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US Official Says New Africa Military Command Will be Transparent

On a stop in Burkina Faso, U.S. Deputy Secretary of State John Negroponte talked about U.S. plans for a new military command for Africa. The command has been controversial on the continent where some countries oppose an increased U.S. military presence. Kari Barber has more from our regional bureau in Dakar.

At a news conference in Burkina Faso's capital Ouagadougou, Negroponte said that as decisions are made on the new Africa command, they will be shared with African countries.

"When we do establish a headquarters of Africa command on the Africa continent, it will be in full consultation and in full transparency with all concerned, including of course the country where it will be established," he said.

U.S. officials have said the so-called Africom will simply reorganize existing U.S. military training and counterterrorsim efforts on the content and will not include new initiatives.

But government officials in Africa's most powerful countries, including South Africa, Nigeria and Libya, have expressed concern about the new command. Leaders say they worry that more U.S. military involvement could force countries into conflicts that do not concern them and would also give Washington greater influence over the continent. This, they say, could undermine efforts to build regional solidarity and minimize dependence on the West.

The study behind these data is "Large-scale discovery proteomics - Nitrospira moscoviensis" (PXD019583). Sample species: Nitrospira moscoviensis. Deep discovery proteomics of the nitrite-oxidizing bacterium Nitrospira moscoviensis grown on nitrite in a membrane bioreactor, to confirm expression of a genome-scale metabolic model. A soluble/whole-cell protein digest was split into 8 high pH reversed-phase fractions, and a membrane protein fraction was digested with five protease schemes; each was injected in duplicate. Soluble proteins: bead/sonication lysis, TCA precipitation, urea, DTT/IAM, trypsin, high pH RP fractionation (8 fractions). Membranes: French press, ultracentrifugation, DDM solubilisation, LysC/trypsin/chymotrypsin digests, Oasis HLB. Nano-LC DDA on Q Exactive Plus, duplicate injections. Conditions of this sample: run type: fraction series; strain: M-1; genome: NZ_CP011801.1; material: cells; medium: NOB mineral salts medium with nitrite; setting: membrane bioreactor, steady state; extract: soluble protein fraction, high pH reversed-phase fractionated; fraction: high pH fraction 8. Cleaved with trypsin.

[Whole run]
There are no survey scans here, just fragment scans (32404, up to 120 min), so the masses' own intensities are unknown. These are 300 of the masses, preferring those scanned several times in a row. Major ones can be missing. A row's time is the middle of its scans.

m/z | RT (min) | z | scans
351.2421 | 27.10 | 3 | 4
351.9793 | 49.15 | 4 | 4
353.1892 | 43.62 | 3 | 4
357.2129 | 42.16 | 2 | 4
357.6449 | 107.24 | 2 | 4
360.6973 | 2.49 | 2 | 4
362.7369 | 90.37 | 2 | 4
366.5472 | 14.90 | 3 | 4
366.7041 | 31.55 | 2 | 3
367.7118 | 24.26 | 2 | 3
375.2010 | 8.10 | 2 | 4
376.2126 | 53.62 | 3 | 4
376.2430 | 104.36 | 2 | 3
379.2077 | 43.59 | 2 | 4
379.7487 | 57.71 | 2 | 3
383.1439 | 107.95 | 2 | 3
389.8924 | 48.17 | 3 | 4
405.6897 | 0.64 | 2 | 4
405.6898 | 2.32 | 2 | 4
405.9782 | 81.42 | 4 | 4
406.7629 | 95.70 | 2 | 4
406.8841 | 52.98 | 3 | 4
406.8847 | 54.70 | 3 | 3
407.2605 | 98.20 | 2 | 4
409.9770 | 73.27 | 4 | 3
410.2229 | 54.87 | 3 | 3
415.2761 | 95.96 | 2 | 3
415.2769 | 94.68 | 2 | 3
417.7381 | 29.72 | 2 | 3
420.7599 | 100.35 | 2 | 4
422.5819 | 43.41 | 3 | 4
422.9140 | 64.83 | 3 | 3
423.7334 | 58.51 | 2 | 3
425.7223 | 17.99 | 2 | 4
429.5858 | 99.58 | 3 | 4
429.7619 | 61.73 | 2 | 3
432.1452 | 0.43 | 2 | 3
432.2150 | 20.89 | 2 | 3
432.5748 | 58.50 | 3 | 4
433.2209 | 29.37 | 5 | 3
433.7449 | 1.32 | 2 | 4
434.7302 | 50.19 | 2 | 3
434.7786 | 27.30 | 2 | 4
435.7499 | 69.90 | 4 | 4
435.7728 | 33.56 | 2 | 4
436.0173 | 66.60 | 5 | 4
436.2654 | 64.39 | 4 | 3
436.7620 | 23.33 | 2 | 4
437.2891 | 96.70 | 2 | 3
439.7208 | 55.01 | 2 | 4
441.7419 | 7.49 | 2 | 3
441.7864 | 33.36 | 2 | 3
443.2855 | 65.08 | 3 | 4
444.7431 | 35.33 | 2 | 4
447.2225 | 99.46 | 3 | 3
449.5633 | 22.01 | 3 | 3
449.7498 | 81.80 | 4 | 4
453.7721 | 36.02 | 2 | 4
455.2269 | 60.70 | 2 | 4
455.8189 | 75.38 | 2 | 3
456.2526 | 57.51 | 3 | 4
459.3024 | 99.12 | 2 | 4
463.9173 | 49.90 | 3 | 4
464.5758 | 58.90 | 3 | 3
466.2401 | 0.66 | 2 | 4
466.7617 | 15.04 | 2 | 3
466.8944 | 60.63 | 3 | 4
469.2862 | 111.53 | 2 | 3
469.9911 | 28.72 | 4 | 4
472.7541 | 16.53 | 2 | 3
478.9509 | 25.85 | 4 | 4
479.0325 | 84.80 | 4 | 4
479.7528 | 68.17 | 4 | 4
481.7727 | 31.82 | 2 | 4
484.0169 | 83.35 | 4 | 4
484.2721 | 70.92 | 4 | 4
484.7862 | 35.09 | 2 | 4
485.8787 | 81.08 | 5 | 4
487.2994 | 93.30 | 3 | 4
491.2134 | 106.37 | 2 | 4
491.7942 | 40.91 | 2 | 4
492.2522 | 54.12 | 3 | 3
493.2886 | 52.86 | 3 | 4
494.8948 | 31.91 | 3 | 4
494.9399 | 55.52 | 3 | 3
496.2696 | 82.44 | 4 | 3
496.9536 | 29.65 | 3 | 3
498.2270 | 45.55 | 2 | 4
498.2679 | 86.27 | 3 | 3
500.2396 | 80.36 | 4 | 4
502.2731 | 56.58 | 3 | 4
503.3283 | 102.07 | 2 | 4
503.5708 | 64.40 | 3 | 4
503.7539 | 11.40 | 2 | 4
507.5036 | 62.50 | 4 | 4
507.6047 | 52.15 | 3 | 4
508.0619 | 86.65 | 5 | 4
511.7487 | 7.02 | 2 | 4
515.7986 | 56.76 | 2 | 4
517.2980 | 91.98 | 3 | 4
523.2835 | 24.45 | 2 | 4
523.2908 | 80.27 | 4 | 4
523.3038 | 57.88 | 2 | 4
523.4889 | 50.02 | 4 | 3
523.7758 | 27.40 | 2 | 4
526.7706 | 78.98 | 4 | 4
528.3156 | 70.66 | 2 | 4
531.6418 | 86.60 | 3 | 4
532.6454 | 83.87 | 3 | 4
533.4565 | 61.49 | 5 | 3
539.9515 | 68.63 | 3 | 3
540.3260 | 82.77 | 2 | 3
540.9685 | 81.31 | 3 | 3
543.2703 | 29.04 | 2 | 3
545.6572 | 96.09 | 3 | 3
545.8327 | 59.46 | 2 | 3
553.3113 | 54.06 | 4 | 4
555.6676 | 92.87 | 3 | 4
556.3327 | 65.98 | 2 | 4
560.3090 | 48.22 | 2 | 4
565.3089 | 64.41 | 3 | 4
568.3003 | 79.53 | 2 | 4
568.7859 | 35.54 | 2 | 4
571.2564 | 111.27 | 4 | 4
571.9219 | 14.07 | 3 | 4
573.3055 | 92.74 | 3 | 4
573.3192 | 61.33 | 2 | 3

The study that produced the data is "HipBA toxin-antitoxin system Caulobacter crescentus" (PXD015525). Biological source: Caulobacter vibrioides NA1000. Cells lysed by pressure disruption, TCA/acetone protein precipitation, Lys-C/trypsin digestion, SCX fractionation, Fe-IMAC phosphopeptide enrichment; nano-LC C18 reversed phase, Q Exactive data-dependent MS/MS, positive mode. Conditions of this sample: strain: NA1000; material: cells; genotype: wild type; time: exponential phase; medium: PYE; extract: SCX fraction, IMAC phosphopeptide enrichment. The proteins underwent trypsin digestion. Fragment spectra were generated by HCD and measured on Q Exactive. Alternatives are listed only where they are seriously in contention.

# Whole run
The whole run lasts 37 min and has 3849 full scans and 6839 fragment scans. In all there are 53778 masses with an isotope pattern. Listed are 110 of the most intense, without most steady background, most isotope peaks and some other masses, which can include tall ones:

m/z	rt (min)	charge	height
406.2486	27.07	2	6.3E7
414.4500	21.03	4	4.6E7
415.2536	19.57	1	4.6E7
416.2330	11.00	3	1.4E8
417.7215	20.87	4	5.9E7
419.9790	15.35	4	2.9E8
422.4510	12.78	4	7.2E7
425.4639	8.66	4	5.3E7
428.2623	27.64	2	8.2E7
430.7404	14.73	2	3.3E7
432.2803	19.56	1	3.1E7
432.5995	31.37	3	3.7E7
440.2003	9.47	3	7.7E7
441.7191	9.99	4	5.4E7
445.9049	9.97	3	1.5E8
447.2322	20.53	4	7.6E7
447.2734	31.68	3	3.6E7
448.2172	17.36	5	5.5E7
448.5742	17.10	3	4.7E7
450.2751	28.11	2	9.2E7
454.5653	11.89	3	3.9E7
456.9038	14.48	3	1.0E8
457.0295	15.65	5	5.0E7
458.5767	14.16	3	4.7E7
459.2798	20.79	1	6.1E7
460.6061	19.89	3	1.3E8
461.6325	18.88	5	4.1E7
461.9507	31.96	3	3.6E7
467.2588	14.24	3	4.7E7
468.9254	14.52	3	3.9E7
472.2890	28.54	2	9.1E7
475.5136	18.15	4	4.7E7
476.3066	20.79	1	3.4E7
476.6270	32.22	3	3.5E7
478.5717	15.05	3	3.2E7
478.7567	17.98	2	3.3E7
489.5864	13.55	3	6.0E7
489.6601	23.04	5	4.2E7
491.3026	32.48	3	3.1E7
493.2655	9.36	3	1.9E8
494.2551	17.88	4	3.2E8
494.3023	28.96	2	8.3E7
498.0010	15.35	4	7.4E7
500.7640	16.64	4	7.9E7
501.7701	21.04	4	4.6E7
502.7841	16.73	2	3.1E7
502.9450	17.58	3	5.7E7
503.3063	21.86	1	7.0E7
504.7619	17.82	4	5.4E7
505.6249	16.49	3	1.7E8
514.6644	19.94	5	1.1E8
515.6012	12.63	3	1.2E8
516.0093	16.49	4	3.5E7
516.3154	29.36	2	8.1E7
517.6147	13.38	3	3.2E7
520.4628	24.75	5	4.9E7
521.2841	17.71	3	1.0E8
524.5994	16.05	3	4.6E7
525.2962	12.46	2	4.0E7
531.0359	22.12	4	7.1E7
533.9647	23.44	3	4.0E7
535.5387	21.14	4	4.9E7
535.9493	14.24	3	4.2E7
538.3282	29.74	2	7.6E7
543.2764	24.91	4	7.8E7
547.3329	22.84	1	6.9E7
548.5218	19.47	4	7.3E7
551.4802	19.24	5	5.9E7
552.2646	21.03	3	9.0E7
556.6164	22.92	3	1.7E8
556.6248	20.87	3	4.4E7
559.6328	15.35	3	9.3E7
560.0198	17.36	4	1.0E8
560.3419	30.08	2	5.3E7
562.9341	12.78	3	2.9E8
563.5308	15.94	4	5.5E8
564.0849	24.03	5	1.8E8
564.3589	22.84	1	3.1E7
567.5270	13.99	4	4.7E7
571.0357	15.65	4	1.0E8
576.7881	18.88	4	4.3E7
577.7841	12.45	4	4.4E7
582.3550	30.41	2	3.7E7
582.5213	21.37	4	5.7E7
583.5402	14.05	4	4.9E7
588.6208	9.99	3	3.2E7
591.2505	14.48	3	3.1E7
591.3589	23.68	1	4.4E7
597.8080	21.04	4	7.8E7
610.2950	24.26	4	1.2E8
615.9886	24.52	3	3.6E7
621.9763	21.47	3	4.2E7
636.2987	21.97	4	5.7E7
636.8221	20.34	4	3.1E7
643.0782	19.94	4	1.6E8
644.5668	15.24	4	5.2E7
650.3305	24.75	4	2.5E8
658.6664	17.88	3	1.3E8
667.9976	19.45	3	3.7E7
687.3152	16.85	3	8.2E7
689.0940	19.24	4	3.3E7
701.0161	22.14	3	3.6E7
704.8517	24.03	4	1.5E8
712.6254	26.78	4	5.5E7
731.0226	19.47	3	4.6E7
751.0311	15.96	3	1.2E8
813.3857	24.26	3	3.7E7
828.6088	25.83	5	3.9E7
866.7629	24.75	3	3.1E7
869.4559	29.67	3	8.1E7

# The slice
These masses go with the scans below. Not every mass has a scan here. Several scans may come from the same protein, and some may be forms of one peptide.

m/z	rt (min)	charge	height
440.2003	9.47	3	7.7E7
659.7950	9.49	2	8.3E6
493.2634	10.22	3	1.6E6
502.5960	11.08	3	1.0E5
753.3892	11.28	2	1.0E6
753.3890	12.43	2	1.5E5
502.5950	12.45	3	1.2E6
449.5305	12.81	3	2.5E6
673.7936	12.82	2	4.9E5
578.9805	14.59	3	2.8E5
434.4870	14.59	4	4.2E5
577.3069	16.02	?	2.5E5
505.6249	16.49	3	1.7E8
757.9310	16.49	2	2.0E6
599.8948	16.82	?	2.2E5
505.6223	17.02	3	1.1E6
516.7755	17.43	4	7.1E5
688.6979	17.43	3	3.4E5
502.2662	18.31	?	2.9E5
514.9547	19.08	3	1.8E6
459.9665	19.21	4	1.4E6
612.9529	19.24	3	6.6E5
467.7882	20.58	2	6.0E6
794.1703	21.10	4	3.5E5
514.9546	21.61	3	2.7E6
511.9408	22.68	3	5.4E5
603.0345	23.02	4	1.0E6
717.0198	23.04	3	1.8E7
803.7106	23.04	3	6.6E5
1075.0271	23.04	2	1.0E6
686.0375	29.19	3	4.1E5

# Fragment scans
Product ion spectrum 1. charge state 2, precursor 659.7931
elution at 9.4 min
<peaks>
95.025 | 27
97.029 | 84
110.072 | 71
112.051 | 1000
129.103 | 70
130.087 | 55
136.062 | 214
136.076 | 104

The West African nation of Liberia, which has strong historical ties to the United States, is the only country to openly welcome Africom's eventual headquarters.

Experts say the new command reflects the increased strategic importance of Africa to the West as nations compete for influence and resources.

U.S. military officials say they hope the new command will make operations on the continent more effective and organized.

Negroponte says African countries should not see the command as something threatening or unusual.

"We have regional military commands in other parts of the world such as in Europe, East Asia and elsewhere, so there would be nothing unusual about that," he added.

The first U.S. military mission in Africa since the creation of the new command began Monday with the arrival of a U.S. Navy cruiser off the coast of Senegal. The boat will be used for training African naval forces in the Gulf of Guinea.

Africom, expected to be fully operational in 2008, is temporarily based in Germany while possible locations for headquarters are being weighed. Experts say it is likely the new command will not be based in one place, but with multiple bases in several countries on the continent.

While in Ouagadougou, Negroponte also talked about problems facing Africa's cotton industry, which is a substantial part of Burkina Faso's economy. Negroponte said the United States is reconsidering agricultural subsidies to its own farmers, which make it difficult for Africa's cotton to compete with cotton from America and Europe. Negroponte says the United States will be watching what the European Union does about its own subsidies.

The World Trade Organization has ruled that U.S. subsidies to its cotton sector need to be eliminated, while African leaders have called for a quicker phase out than the suggested U.S. timetable.

Negroponte's West Africa tour also included stops in Nigeria, Ivory Coast and Mali.